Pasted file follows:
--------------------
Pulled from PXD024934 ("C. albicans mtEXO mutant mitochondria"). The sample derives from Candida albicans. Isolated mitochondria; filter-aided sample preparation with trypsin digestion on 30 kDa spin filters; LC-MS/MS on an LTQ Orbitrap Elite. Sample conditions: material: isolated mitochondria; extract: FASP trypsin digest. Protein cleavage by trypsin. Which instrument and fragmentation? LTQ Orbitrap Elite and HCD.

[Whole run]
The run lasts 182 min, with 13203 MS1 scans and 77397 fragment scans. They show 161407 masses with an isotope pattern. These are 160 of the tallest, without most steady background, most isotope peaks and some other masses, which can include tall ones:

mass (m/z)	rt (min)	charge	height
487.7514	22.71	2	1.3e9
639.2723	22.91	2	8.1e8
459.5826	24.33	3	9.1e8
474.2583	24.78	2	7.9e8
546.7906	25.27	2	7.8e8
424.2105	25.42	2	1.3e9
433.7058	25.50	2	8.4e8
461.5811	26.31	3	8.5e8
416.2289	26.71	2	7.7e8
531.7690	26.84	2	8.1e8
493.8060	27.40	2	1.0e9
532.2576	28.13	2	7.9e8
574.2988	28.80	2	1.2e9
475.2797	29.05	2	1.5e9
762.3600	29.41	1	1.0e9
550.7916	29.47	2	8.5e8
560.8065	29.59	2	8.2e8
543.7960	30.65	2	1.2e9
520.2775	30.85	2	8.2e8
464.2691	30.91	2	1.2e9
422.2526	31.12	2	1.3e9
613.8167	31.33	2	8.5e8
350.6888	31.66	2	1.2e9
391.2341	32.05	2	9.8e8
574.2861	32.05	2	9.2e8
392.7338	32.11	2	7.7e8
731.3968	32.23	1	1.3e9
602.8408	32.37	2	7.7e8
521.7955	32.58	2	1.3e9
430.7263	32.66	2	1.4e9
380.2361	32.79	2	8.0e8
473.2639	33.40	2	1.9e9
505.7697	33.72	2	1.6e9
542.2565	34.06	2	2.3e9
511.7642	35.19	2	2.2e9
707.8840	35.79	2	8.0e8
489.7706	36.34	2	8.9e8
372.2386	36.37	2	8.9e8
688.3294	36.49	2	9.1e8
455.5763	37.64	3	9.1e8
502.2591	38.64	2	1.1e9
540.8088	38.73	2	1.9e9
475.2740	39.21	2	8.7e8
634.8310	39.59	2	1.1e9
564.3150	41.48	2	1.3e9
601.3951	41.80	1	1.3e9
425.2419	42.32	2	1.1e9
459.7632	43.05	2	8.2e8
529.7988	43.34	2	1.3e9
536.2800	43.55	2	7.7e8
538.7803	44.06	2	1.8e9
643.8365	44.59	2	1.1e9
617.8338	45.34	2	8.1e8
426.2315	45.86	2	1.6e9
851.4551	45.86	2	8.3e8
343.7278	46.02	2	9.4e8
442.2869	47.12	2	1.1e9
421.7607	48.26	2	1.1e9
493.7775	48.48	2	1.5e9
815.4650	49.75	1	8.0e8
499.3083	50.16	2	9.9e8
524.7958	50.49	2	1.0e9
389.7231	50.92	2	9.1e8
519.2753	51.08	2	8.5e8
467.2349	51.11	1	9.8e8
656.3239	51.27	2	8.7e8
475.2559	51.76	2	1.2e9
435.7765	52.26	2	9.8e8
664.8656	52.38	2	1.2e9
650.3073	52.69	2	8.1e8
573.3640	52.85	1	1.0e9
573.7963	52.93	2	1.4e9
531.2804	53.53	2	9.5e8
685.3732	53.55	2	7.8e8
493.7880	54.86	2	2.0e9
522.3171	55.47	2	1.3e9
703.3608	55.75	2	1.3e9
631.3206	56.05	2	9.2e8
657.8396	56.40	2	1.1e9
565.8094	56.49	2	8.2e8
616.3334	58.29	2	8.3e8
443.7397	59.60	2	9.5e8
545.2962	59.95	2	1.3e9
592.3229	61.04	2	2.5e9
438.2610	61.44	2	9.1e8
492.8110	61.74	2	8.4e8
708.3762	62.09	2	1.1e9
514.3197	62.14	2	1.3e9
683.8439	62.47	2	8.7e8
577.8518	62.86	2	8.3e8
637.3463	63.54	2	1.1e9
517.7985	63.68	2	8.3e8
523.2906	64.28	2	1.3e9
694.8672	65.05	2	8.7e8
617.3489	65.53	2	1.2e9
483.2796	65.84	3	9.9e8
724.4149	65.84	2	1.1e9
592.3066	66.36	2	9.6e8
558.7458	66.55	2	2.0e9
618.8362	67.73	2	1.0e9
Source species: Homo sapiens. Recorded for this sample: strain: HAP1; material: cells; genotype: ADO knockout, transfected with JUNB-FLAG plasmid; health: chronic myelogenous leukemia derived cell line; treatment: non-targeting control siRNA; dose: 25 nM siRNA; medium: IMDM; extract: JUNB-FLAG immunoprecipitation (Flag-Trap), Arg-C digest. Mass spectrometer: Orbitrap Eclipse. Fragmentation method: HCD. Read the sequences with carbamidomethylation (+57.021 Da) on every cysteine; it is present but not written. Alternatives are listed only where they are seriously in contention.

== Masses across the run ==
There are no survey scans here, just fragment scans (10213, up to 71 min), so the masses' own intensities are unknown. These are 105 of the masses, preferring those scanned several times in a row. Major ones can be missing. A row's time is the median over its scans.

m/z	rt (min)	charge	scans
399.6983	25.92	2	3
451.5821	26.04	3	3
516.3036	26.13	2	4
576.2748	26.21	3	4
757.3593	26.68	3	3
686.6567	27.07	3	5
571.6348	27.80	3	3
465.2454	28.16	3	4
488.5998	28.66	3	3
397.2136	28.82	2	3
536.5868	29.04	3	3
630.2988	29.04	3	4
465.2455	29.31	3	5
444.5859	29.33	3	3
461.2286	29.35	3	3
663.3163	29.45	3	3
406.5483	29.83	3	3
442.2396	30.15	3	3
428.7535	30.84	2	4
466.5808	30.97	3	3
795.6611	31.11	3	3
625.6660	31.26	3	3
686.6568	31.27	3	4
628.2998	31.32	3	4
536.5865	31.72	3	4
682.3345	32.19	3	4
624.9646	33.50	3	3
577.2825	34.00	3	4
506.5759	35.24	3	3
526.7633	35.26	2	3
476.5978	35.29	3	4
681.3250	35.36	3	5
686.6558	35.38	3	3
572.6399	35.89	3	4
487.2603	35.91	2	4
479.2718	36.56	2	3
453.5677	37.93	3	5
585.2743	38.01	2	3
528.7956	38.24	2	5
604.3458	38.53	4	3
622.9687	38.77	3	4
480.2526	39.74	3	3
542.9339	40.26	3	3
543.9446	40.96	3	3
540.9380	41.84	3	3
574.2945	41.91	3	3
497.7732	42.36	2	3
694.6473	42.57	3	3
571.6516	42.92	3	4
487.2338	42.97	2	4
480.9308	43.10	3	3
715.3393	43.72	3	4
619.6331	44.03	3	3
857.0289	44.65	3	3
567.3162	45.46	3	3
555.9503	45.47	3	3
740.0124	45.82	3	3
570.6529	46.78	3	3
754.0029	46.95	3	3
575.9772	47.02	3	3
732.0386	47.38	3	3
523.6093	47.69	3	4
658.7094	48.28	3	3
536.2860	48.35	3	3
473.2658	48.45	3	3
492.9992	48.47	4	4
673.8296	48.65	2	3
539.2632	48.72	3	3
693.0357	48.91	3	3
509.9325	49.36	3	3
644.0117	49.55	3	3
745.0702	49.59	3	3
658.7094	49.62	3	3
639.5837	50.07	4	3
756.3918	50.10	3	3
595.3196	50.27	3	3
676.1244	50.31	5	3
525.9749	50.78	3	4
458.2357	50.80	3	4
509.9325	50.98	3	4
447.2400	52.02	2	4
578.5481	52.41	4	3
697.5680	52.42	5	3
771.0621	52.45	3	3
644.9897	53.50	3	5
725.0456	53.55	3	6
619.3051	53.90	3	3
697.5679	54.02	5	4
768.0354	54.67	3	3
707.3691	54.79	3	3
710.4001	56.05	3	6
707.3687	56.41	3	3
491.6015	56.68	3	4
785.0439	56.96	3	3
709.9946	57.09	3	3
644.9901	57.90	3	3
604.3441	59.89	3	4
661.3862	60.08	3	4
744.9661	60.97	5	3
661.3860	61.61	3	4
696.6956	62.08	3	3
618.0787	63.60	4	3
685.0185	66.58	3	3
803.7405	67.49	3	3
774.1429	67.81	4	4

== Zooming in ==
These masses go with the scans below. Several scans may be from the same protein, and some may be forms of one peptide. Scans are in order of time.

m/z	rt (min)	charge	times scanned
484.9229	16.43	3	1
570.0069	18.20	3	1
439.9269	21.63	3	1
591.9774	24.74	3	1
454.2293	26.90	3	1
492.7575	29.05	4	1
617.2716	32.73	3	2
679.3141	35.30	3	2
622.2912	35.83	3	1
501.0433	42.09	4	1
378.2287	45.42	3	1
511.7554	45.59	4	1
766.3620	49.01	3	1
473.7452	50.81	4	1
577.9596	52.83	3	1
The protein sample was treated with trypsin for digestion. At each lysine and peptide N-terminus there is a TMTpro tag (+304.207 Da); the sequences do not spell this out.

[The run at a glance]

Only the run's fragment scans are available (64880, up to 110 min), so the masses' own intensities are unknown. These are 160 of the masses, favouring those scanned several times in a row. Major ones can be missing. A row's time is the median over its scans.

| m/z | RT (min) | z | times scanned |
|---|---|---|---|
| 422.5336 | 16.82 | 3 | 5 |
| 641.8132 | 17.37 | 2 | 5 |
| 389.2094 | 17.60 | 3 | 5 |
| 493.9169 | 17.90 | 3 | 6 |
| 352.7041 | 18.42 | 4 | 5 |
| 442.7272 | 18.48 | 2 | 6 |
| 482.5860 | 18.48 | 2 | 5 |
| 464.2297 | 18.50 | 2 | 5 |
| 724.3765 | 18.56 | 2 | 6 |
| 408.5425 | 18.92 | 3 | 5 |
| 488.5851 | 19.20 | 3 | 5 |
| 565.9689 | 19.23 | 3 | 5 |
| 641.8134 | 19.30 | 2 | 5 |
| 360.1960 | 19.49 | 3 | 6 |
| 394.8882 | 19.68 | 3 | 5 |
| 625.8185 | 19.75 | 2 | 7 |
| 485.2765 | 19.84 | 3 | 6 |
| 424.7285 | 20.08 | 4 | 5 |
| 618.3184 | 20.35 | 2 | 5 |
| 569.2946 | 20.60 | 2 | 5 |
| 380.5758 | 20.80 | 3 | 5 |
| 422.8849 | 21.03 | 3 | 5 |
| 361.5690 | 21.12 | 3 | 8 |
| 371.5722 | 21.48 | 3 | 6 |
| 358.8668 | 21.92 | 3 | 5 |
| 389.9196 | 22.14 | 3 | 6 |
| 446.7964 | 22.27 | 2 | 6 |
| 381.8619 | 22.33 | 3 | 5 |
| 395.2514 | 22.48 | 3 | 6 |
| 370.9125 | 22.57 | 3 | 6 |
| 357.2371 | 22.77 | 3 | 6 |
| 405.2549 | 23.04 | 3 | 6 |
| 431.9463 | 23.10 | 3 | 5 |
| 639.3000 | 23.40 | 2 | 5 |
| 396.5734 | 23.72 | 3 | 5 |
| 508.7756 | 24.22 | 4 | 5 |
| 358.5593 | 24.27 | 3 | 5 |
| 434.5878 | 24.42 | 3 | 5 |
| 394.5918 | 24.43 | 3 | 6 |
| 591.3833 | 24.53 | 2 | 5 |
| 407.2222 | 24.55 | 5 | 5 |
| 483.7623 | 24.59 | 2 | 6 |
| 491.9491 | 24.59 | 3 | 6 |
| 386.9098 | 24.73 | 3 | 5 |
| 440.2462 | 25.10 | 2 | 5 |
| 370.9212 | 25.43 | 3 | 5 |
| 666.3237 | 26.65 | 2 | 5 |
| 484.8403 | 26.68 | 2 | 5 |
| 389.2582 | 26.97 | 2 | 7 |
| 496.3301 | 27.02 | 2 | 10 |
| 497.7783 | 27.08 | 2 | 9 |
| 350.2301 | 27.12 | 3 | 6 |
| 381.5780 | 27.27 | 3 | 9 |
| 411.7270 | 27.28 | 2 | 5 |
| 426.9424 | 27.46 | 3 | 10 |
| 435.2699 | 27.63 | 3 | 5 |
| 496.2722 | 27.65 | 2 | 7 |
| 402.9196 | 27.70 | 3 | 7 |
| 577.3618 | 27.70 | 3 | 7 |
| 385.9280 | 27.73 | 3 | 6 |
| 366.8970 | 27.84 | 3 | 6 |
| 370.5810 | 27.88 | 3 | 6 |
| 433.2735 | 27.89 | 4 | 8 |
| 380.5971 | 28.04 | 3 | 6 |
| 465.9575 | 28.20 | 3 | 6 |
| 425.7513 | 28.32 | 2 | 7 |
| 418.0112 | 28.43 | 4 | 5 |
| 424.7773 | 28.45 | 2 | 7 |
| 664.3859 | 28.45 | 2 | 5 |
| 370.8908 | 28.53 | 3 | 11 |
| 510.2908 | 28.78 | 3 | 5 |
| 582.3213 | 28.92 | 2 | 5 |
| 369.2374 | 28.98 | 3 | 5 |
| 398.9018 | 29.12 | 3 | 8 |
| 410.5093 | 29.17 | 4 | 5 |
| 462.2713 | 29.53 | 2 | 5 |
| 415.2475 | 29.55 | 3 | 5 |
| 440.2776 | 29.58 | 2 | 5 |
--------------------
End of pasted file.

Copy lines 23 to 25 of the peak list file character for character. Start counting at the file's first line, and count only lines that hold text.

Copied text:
520.2775	30.85	2	8.2e8
464.2691	30.91	2	1.2e9
422.2526	31.12	2	1.3e9